American Civic Life

What Do Diverse Faith Communities Think About Paying Taxes?  

By Tom Levinson
Person with laptop checking bills, taxes, bank account balance and calculating expenses sitting at living room table.

April 15, Tax Day: the culmination of our annual season of data-gathering, number-crunching, and spiritual reflection. (Xavier Lorenzo/Getty Images)

April 15, Tax Day: the culmination of our annual season of data-gathering, number-crunching, and spiritual reflection. 

What’s that? You don’t use tax season as an opportunity for self-examination and renewal? 

OK, fine – me neither.  

Tax Season is a time-intensive, laborious grind, and you’re undoubtedly in good company if you offer a grunt of thanksgiving when it mercifully wraps up. 

In many ways, taxes fall outside our sacred considerations. And yet, our wisdom traditions give taxation a chance to reflect on the delicate, often precarious balance between ethical individual action, just leadership, and the redistribution of resources to meet ever-present social needs. 

Look at the Gospels. Throughout, Jesus and the Gospel narratives intentionally discuss taxation, spotlighting individual values like integrity and generosity and big picture aims like an economically just society.  

Matthew teaches that Jesus was open to paying taxes (Mt. 22:15-22). Jesus welcomed tax collectors, who, at the time, were an incredibly unlikable cohort, presumably to illuminate his broader mission of welcoming the marginalized into his community (Mt. 9:9-13). And John the Baptist urges tax collectors to collect no more than what’s owed (Luke 3:12-14).  

In the Islamic tradition, taxation is a lever to promote social welfare, economic equity, and communal cohesion. Zakat is the primary form of wealth distribution mandated in Islam – indeed, one of the five pillars of the faith. But Zakat isn’t synonymous with tax – it’s obligatory and serves the same end of social welfare. Moreover, it’s seen as a form of worship – a way to purify wealth and provide for those in need.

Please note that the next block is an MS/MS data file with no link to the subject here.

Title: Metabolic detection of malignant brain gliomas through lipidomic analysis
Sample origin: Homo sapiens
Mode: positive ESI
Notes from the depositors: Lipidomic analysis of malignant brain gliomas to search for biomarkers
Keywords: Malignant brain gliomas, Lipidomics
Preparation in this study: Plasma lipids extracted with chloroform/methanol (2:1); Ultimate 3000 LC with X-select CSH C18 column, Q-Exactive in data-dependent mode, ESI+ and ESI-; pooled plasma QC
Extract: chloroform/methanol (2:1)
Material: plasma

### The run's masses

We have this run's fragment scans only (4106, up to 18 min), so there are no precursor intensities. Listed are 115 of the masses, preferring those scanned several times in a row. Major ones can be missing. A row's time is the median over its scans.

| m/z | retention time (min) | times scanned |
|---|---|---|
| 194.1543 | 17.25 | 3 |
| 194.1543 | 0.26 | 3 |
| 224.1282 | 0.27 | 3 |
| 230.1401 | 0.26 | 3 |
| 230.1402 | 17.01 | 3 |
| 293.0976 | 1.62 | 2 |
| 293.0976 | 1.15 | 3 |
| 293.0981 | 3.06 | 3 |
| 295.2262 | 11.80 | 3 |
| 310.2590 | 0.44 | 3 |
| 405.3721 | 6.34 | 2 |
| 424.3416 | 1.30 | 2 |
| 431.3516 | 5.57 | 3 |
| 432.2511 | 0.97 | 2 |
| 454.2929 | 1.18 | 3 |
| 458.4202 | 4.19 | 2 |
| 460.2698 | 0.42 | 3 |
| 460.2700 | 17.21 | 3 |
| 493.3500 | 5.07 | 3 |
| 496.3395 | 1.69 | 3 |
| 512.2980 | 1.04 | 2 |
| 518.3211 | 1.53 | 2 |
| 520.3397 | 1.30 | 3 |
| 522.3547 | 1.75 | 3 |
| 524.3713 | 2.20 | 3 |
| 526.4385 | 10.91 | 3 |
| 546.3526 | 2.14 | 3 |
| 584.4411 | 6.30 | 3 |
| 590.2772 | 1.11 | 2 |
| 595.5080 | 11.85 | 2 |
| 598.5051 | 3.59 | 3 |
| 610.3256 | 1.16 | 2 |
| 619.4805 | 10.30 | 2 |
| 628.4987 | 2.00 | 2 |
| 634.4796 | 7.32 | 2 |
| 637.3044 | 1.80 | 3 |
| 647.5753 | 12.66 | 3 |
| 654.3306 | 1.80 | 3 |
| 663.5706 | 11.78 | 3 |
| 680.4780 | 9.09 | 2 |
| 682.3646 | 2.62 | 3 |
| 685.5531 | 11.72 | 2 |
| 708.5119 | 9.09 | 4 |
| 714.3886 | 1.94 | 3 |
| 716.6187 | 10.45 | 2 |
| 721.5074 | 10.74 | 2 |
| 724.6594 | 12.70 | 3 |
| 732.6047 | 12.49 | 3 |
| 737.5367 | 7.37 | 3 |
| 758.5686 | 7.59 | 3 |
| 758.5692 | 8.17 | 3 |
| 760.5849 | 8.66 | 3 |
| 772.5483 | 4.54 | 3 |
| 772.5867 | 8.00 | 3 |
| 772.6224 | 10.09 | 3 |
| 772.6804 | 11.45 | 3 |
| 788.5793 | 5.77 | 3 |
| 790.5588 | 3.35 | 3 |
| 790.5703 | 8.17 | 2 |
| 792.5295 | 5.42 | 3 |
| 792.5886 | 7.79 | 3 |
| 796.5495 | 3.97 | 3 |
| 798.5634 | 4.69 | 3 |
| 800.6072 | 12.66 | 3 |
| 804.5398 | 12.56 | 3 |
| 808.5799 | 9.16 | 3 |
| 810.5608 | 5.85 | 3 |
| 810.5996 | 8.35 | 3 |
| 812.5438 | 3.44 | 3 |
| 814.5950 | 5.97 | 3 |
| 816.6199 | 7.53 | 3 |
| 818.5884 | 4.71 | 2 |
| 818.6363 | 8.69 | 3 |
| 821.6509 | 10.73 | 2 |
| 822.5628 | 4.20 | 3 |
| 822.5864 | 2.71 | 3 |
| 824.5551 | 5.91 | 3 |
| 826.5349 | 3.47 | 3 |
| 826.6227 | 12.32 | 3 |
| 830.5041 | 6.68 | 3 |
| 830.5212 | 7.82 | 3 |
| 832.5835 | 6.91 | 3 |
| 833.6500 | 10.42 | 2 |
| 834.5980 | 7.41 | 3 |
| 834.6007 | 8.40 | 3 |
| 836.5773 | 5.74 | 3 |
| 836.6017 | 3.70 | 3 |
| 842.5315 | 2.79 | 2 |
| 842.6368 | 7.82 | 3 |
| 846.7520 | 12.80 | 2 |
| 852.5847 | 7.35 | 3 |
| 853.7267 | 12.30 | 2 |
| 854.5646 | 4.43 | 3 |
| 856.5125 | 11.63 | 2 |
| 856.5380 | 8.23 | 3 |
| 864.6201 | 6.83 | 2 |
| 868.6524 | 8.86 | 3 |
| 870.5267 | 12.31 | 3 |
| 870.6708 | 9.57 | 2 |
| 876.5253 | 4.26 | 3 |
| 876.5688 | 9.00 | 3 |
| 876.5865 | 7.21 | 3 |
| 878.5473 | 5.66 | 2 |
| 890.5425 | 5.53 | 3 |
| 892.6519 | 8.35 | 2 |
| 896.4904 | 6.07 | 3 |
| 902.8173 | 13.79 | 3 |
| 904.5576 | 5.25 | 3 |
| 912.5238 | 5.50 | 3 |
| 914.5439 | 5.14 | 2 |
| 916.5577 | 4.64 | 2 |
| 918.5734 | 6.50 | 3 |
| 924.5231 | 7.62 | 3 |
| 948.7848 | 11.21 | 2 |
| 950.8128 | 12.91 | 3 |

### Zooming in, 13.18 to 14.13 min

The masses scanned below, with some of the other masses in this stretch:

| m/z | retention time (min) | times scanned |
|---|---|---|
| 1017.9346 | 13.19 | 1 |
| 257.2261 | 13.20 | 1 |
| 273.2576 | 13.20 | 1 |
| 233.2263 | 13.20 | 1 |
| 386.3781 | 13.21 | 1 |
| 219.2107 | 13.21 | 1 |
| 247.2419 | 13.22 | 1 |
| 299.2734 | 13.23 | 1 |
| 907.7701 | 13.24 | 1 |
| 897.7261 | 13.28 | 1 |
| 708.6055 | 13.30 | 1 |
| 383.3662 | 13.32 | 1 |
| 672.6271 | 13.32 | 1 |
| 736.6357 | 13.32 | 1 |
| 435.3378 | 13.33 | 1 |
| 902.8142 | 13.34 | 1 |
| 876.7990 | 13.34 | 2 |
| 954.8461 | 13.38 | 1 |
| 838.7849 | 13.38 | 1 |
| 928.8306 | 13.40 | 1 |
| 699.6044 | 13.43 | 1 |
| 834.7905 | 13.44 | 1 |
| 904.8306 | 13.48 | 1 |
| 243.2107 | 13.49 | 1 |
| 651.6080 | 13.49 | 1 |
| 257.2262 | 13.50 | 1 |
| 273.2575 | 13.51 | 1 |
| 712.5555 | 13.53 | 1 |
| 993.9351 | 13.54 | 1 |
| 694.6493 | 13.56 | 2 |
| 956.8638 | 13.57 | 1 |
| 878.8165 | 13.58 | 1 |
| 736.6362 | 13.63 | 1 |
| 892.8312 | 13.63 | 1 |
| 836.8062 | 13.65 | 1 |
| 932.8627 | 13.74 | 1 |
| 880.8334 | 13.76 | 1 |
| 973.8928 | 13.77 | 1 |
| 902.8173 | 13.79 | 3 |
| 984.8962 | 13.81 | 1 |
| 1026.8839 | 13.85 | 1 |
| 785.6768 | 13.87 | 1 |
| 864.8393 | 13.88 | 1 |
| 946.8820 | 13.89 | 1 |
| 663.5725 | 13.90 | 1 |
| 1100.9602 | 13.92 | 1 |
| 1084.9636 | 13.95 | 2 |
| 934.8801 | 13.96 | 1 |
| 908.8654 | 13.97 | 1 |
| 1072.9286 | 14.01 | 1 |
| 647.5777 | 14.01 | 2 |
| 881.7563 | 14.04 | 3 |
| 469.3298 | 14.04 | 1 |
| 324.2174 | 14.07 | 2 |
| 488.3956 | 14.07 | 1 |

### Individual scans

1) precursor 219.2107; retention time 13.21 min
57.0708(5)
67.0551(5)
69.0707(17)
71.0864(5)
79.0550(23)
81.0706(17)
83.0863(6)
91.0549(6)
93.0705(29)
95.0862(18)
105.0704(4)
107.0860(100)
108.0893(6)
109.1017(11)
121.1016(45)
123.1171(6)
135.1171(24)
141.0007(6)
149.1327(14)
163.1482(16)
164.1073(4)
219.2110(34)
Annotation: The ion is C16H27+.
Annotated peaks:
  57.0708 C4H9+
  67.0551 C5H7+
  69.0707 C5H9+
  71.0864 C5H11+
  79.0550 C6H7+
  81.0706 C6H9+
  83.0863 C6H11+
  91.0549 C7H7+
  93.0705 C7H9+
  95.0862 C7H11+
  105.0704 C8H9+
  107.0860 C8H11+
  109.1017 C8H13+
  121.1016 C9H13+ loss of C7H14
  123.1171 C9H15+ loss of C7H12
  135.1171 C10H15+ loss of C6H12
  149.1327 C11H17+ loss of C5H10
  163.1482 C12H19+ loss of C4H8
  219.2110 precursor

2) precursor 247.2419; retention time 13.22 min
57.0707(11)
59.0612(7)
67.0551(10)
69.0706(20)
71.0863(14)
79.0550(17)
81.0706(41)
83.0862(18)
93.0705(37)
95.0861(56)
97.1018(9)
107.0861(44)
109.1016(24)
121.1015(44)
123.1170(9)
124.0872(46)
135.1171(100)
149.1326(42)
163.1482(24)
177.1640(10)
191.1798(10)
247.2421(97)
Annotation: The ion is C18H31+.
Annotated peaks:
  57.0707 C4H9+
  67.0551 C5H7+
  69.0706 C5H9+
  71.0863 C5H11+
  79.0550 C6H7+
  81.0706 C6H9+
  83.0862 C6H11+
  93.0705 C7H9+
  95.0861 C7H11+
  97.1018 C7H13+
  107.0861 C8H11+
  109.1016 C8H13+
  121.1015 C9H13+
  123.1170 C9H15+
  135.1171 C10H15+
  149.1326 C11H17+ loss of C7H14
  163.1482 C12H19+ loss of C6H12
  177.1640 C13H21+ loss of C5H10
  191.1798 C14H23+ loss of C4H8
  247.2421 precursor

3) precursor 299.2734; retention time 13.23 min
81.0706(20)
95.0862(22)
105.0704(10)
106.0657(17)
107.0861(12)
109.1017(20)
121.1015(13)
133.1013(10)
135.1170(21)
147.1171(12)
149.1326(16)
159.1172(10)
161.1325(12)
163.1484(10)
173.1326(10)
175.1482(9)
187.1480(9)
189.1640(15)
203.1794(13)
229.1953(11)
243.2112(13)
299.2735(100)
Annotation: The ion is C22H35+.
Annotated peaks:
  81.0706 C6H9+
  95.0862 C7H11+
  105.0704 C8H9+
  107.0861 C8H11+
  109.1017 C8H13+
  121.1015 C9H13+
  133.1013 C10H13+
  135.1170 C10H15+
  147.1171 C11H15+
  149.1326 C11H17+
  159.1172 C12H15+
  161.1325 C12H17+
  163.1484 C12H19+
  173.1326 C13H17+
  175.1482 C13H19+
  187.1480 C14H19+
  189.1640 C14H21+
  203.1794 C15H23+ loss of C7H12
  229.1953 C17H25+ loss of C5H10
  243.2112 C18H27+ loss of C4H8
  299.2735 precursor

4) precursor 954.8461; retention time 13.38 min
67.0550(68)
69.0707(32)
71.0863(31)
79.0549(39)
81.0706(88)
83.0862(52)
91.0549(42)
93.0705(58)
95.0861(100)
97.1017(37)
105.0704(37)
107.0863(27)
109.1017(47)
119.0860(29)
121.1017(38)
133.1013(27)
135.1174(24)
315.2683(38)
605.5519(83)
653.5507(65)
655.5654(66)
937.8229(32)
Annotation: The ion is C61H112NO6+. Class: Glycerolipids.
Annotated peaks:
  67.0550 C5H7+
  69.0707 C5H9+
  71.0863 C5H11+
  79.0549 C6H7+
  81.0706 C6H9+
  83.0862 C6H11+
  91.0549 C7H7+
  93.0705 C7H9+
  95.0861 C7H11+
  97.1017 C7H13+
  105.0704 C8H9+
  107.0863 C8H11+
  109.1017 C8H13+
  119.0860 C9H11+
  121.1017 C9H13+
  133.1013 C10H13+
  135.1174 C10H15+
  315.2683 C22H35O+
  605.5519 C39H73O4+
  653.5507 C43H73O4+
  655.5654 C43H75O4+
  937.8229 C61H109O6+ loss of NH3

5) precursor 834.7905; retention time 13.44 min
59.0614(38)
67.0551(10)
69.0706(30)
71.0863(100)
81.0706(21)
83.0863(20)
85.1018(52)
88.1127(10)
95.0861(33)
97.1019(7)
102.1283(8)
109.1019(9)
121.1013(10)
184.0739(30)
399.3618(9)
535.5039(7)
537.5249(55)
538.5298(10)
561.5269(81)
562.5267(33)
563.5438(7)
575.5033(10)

Similarly, references to taxation appear throughout the Torah and Talmud. Broadly assessed taxes funded public services, priestly work, sanctuary construction, and care for the poor.  

“Judaism recognizes the obligation of the individual to contribute financially to communal institutions,” notes Rabbi Joshua Maroof, and at the same time, “upholds the right of the individual to demand that taxes be reasonable and just and that tax revenue be spent judiciously.” 

At its best, preparing and paying taxes can tie together the individual and the whole. It offers individuals a platform for ethical conduct, directing our attention to the needs of the neediest in our midst and supporting a stable and just social order. Given the human temptations we all confront in the tax prep process — coveting and cheating, to name just a few — you could reasonably argue that tax season is one of our most potent spiritual proving grounds. 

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How do we make our lives with money more meaningful?  

Partly through how we use it.  

And partly through how we think and talk about it.  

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The week of April 15 – Tax Day – we are thrilled to have the opportunity to continue this conversation more sustainably and intentionally with the launch of a new podcast.  

Money, Meet Meaning will explore the surprising, practical relevance of our religious and spiritual traditions to our lives with money. Each episode promises energizing conversation and insightful reflection—some wisdom to return to your financial life’s complex whir.  

We believe religion and spirituality — our shared wisdom traditions — offer us the gift of a moral vocabulary. With it, we can transform even the prosaic and administrative into something generous and generative. 

Join us as we continue theMoney, Meet Meaning” conversation—available wherever you find your podcasts. 

Money, Meet Meaning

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Conversation and practical insights on the varied ways our religious traditions pave a path – whether you’re religious, spiritual, or none of the above – for navigating our complex, everyday financial lives.